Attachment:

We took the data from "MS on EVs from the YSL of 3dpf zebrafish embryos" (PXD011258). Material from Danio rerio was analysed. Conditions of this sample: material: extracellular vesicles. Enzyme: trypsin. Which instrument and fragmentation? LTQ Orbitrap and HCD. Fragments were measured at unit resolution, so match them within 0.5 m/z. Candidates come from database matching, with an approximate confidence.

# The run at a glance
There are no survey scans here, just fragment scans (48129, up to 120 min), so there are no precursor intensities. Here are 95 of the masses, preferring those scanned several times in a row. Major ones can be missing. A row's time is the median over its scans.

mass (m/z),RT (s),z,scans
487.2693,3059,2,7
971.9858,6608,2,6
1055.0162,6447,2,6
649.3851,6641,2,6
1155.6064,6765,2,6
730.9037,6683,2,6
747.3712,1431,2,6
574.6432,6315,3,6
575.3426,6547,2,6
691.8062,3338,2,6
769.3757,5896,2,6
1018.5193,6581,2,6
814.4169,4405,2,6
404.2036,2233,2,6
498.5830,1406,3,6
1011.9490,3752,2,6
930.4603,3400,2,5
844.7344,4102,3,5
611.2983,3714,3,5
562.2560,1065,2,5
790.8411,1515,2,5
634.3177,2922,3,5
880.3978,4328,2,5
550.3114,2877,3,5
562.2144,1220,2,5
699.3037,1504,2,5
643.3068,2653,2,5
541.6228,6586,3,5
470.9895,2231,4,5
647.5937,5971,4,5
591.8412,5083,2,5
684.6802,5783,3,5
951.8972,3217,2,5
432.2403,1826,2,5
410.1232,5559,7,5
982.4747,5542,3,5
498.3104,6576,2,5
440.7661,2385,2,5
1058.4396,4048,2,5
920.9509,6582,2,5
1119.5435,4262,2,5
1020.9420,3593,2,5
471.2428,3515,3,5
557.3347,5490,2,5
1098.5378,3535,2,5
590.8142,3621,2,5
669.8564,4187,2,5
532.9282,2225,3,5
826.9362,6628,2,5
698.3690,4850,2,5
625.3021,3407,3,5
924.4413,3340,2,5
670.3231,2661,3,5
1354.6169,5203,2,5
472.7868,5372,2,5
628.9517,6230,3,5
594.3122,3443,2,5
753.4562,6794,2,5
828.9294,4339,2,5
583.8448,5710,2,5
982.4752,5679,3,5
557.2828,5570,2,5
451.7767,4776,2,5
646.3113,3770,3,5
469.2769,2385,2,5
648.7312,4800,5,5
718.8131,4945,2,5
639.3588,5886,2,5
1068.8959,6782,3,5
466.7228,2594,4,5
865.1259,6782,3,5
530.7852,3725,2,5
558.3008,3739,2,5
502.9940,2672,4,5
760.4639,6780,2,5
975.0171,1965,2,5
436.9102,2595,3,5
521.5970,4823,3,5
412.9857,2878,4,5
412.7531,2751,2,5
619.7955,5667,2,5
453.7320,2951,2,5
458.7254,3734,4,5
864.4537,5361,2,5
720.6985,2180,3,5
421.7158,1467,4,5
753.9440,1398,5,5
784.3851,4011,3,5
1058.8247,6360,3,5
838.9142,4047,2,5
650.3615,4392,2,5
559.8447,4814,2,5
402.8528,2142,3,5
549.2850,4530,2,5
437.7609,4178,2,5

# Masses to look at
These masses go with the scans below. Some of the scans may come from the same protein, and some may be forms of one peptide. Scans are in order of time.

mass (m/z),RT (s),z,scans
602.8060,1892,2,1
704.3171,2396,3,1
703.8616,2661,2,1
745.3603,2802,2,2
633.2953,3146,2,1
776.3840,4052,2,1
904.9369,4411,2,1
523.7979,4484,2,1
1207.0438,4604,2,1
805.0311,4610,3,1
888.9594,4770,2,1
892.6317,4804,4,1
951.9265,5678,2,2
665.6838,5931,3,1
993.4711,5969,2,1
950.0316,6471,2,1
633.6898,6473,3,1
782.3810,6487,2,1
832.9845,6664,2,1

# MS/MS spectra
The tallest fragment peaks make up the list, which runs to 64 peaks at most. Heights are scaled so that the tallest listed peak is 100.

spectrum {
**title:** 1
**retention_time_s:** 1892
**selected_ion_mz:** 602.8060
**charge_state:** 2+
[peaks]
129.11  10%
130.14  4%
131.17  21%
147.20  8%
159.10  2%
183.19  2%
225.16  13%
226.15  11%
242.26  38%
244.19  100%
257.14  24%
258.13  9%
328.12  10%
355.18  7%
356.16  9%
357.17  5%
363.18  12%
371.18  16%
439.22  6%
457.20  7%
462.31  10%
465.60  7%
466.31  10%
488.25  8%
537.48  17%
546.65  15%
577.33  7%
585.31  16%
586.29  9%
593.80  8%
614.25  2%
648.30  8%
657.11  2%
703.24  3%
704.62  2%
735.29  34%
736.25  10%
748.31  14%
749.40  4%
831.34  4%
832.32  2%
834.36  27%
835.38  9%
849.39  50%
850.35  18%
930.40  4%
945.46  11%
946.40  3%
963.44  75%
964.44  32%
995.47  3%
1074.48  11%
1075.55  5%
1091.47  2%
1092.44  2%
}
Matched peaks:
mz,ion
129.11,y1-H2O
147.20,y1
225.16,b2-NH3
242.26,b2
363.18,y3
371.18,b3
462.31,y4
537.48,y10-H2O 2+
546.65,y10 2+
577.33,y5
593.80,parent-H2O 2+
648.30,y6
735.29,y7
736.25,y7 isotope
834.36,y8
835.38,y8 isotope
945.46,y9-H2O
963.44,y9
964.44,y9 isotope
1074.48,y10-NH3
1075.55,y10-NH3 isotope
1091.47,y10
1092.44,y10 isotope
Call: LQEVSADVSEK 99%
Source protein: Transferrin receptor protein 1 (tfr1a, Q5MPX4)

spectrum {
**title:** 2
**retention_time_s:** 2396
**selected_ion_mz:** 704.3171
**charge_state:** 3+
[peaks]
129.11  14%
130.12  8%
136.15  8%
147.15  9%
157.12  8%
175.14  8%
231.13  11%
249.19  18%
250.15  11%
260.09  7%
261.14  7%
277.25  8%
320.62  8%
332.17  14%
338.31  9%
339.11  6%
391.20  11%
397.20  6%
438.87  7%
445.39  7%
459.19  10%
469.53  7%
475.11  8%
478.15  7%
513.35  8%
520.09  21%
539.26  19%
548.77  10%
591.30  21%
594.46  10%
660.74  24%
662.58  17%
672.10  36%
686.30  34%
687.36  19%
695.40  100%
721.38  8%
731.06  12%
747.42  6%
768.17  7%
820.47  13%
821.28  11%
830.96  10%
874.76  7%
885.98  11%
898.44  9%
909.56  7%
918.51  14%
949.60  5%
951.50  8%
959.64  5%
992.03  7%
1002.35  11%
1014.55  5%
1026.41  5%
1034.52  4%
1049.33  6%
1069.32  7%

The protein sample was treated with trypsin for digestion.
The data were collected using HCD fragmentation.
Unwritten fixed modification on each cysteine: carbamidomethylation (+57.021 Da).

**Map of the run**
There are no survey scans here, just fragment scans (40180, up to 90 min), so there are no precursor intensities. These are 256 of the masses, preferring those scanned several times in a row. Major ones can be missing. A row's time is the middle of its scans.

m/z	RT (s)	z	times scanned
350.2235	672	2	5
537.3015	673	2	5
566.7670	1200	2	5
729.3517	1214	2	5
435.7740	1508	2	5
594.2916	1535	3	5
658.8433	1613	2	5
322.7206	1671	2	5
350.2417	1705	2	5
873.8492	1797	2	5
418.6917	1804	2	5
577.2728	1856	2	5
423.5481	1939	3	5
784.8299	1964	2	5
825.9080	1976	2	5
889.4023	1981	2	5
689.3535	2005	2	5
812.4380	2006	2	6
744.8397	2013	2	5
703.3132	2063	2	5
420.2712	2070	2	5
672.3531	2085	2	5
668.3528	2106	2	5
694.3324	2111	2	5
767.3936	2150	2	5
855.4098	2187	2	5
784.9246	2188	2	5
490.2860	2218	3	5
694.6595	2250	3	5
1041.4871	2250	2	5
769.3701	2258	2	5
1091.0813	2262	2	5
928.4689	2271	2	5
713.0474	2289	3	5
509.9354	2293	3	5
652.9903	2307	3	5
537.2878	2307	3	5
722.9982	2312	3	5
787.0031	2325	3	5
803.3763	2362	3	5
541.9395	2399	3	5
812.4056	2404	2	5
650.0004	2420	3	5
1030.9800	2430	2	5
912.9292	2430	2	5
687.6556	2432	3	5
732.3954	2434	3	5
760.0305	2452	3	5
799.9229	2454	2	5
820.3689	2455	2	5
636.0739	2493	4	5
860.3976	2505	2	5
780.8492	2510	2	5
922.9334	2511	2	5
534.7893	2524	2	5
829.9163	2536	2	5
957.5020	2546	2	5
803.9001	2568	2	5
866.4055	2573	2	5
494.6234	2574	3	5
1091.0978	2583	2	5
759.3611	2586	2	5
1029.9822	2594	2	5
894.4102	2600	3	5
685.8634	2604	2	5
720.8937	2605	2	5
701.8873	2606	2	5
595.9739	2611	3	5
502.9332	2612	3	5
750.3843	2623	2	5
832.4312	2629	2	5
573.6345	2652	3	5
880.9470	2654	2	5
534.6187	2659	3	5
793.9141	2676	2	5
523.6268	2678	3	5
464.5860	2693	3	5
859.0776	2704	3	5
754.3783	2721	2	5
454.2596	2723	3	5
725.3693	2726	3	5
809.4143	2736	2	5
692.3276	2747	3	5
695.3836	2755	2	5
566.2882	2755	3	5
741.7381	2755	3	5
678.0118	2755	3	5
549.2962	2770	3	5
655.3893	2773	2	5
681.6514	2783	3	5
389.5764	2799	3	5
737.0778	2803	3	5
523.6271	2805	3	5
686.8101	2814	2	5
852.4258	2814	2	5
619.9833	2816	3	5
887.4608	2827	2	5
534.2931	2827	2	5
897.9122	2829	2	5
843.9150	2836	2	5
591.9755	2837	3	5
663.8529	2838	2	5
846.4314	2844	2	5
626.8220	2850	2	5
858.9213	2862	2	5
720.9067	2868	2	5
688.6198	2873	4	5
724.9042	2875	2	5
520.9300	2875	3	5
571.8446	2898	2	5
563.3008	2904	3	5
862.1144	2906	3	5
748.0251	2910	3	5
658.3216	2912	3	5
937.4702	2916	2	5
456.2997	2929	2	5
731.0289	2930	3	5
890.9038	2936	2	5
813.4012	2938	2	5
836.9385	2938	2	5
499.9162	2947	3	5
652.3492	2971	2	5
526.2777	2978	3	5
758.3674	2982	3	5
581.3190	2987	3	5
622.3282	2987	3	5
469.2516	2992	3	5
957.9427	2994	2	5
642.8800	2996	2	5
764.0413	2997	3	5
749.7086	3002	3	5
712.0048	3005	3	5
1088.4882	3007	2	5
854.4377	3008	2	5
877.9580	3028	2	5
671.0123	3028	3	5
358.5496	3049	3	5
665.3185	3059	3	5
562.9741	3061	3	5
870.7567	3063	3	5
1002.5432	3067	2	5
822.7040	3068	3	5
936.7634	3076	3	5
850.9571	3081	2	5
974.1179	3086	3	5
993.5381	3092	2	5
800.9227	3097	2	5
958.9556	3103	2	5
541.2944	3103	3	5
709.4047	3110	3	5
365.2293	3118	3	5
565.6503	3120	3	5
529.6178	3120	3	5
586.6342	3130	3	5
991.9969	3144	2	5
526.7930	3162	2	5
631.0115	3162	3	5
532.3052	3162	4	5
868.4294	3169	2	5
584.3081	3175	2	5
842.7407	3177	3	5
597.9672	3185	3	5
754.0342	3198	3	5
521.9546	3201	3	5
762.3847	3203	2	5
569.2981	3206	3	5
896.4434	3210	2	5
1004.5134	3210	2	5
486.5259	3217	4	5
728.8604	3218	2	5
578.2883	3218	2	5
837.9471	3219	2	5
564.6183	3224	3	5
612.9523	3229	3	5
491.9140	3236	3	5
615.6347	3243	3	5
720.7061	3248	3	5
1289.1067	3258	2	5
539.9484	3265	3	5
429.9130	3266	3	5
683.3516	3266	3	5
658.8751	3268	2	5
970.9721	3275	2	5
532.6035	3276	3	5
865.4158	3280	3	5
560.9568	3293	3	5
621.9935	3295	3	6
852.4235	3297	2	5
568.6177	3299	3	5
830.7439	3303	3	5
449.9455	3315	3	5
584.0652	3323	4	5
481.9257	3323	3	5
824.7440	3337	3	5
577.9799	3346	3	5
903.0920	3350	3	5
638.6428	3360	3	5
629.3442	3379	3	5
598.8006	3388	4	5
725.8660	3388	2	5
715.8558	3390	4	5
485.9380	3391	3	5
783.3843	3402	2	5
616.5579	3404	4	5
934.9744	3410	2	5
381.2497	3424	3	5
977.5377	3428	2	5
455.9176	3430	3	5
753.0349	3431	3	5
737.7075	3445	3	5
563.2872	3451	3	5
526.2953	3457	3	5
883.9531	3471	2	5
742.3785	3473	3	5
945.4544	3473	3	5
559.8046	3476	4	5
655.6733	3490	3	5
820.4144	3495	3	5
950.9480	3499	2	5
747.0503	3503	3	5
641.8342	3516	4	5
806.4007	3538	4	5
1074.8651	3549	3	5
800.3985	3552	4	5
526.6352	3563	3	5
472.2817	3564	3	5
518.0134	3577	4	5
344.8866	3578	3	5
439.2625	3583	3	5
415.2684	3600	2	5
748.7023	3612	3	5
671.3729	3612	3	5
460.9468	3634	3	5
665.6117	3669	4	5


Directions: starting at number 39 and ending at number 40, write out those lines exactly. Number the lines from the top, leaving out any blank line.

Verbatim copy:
410.1232,5559,7,5
982.4747,5542,3,5